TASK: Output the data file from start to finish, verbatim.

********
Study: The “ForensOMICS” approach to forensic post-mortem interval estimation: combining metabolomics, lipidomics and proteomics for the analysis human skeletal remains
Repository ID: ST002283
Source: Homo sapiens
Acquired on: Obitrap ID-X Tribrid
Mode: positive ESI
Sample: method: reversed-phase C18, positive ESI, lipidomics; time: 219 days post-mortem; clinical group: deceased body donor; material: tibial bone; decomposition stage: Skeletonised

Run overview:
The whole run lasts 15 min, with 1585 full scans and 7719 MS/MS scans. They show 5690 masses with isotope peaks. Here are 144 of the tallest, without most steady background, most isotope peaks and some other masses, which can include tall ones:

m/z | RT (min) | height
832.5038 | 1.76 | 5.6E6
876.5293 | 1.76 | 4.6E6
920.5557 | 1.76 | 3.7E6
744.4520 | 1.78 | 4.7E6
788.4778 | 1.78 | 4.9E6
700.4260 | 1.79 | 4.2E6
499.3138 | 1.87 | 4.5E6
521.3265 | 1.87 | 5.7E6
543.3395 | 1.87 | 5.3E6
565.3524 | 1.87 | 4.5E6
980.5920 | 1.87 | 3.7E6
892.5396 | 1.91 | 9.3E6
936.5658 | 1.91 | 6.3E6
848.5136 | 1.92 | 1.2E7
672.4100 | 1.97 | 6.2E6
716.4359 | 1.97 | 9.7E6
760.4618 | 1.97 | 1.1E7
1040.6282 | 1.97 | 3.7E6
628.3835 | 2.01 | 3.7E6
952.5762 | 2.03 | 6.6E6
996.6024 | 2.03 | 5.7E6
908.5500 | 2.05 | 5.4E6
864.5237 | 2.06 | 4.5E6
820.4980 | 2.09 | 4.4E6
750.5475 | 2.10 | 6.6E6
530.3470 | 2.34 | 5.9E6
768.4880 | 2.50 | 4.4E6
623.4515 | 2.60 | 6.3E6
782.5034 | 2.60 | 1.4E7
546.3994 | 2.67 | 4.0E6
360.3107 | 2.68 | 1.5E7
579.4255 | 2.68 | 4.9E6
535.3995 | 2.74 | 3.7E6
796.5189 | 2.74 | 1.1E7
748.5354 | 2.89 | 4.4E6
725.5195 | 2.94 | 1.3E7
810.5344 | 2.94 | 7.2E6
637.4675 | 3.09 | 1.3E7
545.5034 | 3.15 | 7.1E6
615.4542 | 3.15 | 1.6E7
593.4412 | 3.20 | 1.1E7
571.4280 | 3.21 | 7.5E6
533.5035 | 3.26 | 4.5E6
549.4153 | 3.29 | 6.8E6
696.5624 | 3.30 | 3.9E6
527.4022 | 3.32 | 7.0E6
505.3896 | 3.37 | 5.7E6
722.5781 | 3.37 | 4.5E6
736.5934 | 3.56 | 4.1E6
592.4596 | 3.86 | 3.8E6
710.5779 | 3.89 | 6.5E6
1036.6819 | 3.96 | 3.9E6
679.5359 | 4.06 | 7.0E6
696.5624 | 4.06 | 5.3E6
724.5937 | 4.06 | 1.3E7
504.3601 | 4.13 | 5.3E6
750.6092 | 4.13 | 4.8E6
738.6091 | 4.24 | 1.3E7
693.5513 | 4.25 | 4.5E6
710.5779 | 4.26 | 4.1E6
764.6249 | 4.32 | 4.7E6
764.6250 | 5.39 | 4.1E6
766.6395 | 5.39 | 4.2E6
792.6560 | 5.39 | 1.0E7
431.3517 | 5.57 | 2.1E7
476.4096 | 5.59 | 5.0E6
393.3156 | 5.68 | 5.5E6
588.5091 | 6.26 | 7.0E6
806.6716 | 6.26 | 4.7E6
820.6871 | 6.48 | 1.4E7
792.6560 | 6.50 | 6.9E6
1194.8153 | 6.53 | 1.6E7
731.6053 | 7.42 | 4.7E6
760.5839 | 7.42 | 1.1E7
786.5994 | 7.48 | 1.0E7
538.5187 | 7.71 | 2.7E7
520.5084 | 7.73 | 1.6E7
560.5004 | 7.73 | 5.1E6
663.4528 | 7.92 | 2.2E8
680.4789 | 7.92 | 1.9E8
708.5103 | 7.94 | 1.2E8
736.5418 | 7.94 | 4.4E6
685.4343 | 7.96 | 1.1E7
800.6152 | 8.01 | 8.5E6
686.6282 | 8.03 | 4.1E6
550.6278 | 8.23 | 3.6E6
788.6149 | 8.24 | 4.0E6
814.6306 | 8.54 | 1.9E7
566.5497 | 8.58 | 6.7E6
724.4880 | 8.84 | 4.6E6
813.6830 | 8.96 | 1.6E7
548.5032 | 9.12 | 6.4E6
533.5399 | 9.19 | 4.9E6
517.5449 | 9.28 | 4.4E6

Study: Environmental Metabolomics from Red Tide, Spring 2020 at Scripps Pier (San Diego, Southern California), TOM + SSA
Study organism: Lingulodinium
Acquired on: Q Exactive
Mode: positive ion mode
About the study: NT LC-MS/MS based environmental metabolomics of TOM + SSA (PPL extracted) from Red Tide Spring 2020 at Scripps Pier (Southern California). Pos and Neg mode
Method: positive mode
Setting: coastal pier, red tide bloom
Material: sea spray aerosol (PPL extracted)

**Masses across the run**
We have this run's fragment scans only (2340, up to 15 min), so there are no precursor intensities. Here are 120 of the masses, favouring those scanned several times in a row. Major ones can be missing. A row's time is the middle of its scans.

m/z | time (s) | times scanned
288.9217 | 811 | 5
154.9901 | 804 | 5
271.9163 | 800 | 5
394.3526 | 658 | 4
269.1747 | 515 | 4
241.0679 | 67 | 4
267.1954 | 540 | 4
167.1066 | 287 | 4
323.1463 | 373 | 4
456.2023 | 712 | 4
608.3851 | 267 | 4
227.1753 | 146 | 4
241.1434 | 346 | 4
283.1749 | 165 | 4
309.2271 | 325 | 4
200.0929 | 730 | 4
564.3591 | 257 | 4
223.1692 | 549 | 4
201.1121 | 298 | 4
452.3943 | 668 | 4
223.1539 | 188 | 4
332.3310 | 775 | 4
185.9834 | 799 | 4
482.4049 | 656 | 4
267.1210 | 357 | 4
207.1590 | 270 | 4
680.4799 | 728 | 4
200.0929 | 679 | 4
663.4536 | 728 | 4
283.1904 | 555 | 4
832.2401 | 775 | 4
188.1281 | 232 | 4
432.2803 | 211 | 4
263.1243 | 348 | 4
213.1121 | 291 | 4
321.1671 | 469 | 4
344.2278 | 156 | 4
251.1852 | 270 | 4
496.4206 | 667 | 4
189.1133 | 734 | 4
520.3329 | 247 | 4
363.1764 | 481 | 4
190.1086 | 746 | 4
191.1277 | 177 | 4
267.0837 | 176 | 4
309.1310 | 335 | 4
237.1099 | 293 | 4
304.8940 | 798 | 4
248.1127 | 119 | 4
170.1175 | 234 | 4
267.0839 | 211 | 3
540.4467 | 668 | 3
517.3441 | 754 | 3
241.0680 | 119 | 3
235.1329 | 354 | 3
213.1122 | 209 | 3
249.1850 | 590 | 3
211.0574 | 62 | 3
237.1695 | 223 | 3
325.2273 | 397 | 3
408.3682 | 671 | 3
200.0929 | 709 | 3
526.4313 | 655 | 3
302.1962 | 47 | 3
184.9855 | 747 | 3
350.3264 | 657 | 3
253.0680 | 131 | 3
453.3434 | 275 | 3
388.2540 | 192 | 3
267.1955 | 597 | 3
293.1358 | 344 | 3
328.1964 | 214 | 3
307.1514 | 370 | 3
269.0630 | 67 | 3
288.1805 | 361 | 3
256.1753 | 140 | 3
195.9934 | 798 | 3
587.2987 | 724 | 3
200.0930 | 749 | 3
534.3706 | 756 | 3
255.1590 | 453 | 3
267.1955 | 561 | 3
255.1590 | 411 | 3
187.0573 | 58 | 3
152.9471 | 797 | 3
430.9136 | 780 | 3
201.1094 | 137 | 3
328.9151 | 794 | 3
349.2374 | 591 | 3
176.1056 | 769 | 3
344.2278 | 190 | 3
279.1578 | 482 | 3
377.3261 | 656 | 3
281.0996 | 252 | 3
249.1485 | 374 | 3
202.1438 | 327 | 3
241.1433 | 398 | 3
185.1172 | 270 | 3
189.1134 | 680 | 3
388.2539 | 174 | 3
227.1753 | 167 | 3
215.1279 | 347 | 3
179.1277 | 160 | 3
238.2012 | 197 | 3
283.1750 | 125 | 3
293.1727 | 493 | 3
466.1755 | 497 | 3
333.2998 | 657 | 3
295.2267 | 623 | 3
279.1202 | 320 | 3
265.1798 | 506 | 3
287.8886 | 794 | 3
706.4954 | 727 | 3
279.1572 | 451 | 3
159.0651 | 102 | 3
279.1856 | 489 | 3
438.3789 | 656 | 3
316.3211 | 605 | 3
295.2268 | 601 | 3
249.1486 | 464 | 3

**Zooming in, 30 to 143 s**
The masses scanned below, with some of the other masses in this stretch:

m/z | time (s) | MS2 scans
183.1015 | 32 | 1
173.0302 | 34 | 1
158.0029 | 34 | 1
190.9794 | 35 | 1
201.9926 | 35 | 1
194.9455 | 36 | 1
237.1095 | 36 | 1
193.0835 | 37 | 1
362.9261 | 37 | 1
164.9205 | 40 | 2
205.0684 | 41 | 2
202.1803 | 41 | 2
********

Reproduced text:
Study: The “ForensOMICS” approach to forensic post-mortem interval estimation: combining metabolomics, lipidomics and proteomics for the analysis human skeletal remains
Repository ID: ST002283
Source: Homo sapiens
Acquired on: Obitrap ID-X Tribrid
Mode: positive ESI
Sample: method: reversed-phase C18, positive ESI, lipidomics; time: 219 days post-mortem; clinical group: deceased body donor; material: tibial bone; decomposition stage: Skeletonised

Run overview:
The whole run lasts 15 min, with 1585 full scans and 7719 MS/MS scans. They show 5690 masses with isotope peaks. Here are 144 of the tallest, without most steady background, most isotope peaks and some other masses, which can include tall ones:

m/z | RT (min) | height
832.5038 | 1.76 | 5.6E6
876.5293 | 1.76 | 4.6E6
920.5557 | 1.76 | 3.7E6
744.4520 | 1.78 | 4.7E6
788.4778 | 1.78 | 4.9E6
700.4260 | 1.79 | 4.2E6
499.3138 | 1.87 | 4.5E6
521.3265 | 1.87 | 5.7E6
543.3395 | 1.87 | 5.3E6
565.3524 | 1.87 | 4.5E6
980.5920 | 1.87 | 3.7E6
892.5396 | 1.91 | 9.3E6
936.5658 | 1.91 | 6.3E6
848.5136 | 1.92 | 1.2E7
672.4100 | 1.97 | 6.2E6
716.4359 | 1.97 | 9.7E6
760.4618 | 1.97 | 1.1E7
1040.6282 | 1.97 | 3.7E6
628.3835 | 2.01 | 3.7E6
952.5762 | 2.03 | 6.6E6
996.6024 | 2.03 | 5.7E6
908.5500 | 2.05 | 5.4E6
864.5237 | 2.06 | 4.5E6
820.4980 | 2.09 | 4.4E6
750.5475 | 2.10 | 6.6E6
530.3470 | 2.34 | 5.9E6
768.4880 | 2.50 | 4.4E6
623.4515 | 2.60 | 6.3E6
782.5034 | 2.60 | 1.4E7
546.3994 | 2.67 | 4.0E6
360.3107 | 2.68 | 1.5E7
579.4255 | 2.68 | 4.9E6
535.3995 | 2.74 | 3.7E6
796.5189 | 2.74 | 1.1E7
748.5354 | 2.89 | 4.4E6
725.5195 | 2.94 | 1.3E7
810.5344 | 2.94 | 7.2E6
637.4675 | 3.09 | 1.3E7
545.5034 | 3.15 | 7.1E6
615.4542 | 3.15 | 1.6E7
593.4412 | 3.20 | 1.1E7
571.4280 | 3.21 | 7.5E6
533.5035 | 3.26 | 4.5E6
549.4153 | 3.29 | 6.8E6
696.5624 | 3.30 | 3.9E6
527.4022 | 3.32 | 7.0E6
505.3896 | 3.37 | 5.7E6
722.5781 | 3.37 | 4.5E6
736.5934 | 3.56 | 4.1E6
592.4596 | 3.86 | 3.8E6
710.5779 | 3.89 | 6.5E6
1036.6819 | 3.96 | 3.9E6
679.5359 | 4.06 | 7.0E6
696.5624 | 4.06 | 5.3E6
724.5937 | 4.06 | 1.3E7
504.3601 | 4.13 | 5.3E6
750.6092 | 4.13 | 4.8E6
738.6091 | 4.24 | 1.3E7
693.5513 | 4.25 | 4.5E6
710.5779 | 4.26 | 4.1E6
764.6249 | 4.32 | 4.7E6
764.6250 | 5.39 | 4.1E6
766.6395 | 5.39 | 4.2E6
792.6560 | 5.39 | 1.0E7
431.3517 | 5.57 | 2.1E7
476.4096 | 5.59 | 5.0E6
393.3156 | 5.68 | 5.5E6
588.5091 | 6.26 | 7.0E6
806.6716 | 6.26 | 4.7E6
820.6871 | 6.48 | 1.4E7
792.6560 | 6.50 | 6.9E6
1194.8153 | 6.53 | 1.6E7
731.6053 | 7.42 | 4.7E6
760.5839 | 7.42 | 1.1E7
786.5994 | 7.48 | 1.0E7
538.5187 | 7.71 | 2.7E7
520.5084 | 7.73 | 1.6E7
560.5004 | 7.73 | 5.1E6
663.4528 | 7.92 | 2.2E8
680.4789 | 7.92 | 1.9E8
708.5103 | 7.94 | 1.2E8
736.5418 | 7.94 | 4.4E6
685.4343 | 7.96 | 1.1E7
800.6152 | 8.01 | 8.5E6
686.6282 | 8.03 | 4.1E6
550.6278 | 8.23 | 3.6E6
788.6149 | 8.24 | 4.0E6
814.6306 | 8.54 | 1.9E7
566.5497 | 8.58 | 6.7E6
724.4880 | 8.84 | 4.6E6
813.6830 | 8.96 | 1.6E7
548.5032 | 9.12 | 6.4E6
533.5399 | 9.19 | 4.9E6
517.5449 | 9.28 | 4.4E6

Study: Environmental Metabolomics from Red Tide, Spring 2020 at Scripps Pier (San Diego, Southern California), TOM + SSA
Study organism: Lingulodinium
Acquired on: Q Exactive
Mode: positive ion mode
About the study: NT LC-MS/MS based environmental metabolomics of TOM + SSA (PPL extracted) from Red Tide Spring 2020 at Scripps Pier (Southern California). Pos and Neg mode
Method: positive mode
Setting: coastal pier, red tide bloom
Material: sea spray aerosol (PPL extracted)

**Masses across the run**
We have this run's fragment scans only (2340, up to 15 min), so there are no precursor intensities. Here are 120 of the masses, favouring those scanned several times in a row. Major ones can be missing. A row's time is the middle of its scans.

m/z | time (s) | times scanned
288.9217 | 811 | 5
154.9901 | 804 | 5
271.9163 | 800 | 5
394.3526 | 658 | 4
269.1747 | 515 | 4
241.0679 | 67 | 4
267.1954 | 540 | 4
167.1066 | 287 | 4
323.1463 | 373 | 4
456.2023 | 712 | 4
608.3851 | 267 | 4
227.1753 | 146 | 4
241.1434 | 346 | 4
283.1749 | 165 | 4
309.2271 | 325 | 4
200.0929 | 730 | 4
564.3591 | 257 | 4
223.1692 | 549 | 4
201.1121 | 298 | 4
452.3943 | 668 | 4
223.1539 | 188 | 4
332.3310 | 775 | 4
185.9834 | 799 | 4
482.4049 | 656 | 4
267.1210 | 357 | 4
207.1590 | 270 | 4
680.4799 | 728 | 4
200.0929 | 679 | 4
663.4536 | 728 | 4
283.1904 | 555 | 4
832.2401 | 775 | 4
188.1281 | 232 | 4
432.2803 | 211 | 4
263.1243 | 348 | 4
213.1121 | 291 | 4
321.1671 | 469 | 4
344.2278 | 156 | 4
251.1852 | 270 | 4
496.4206 | 667 | 4
189.1133 | 734 | 4
520.3329 | 247 | 4
363.1764 | 481 | 4
190.1086 | 746 | 4
191.1277 | 177 | 4
267.0837 | 176 | 4
309.1310 | 335 | 4
237.1099 | 293 | 4
304.8940 | 798 | 4
248.1127 | 119 | 4
170.1175 | 234 | 4
267.0839 | 211 | 3
540.4467 | 668 | 3
517.3441 | 754 | 3
241.0680 | 119 | 3
235.1329 | 354 | 3
213.1122 | 209 | 3
249.1850 | 590 | 3
211.0574 | 62 | 3
237.1695 | 223 | 3
325.2273 | 397 | 3
408.3682 | 671 | 3
200.0929 | 709 | 3
526.4313 | 655 | 3
302.1962 | 47 | 3
184.9855 | 747 | 3
350.3264 | 657 | 3
253.0680 | 131 | 3
453.3434 | 275 | 3
388.2540 | 192 | 3
267.1955 | 597 | 3
293.1358 | 344 | 3
328.1964 | 214 | 3
307.1514 | 370 | 3
269.0630 | 67 | 3
288.1805 | 361 | 3
256.1753 | 140 | 3
195.9934 | 798 | 3
587.2987 | 724 | 3
200.0930 | 749 | 3
534.3706 | 756 | 3
255.1590 | 453 | 3
267.1955 | 561 | 3
255.1590 | 411 | 3
187.0573 | 58 | 3
152.9471 | 797 | 3
430.9136 | 780 | 3
201.1094 | 137 | 3
328.9151 | 794 | 3
349.2374 | 591 | 3
176.1056 | 769 | 3
344.2278 | 190 | 3
279.1578 | 482 | 3
377.3261 | 656 | 3
281.0996 | 252 | 3
249.1485 | 374 | 3
202.1438 | 327 | 3
241.1433 | 398 | 3
185.1172 | 270 | 3
189.1134 | 680 | 3
388.2539 | 174 | 3
227.1753 | 167 | 3
215.1279 | 347 | 3
179.1277 | 160 | 3
238.2012 | 197 | 3
283.1750 | 125 | 3
293.1727 | 493 | 3
466.1755 | 497 | 3
333.2998 | 657 | 3
295.2267 | 623 | 3
279.1202 | 320 | 3
265.1798 | 506 | 3
287.8886 | 794 | 3
706.4954 | 727 | 3
279.1572 | 451 | 3
159.0651 | 102 | 3
279.1856 | 489 | 3
438.3789 | 656 | 3
316.3211 | 605 | 3
295.2268 | 601 | 3
249.1486 | 464 | 3

**Zooming in, 30 to 143 s**
The masses scanned below, with some of the other masses in this stretch:

m/z | time (s) | MS2 scans
183.1015 | 32 | 1
173.0302 | 34 | 1
158.0029 | 34 | 1
190.9794 | 35 | 1
201.9926 | 35 | 1
194.9455 | 36 | 1
237.1095 | 36 | 1
193.0835 | 37 | 1
362.9261 | 37 | 1
164.9205 | 40 | 2
205.0684 | 41 | 2
202.1803 | 41 | 2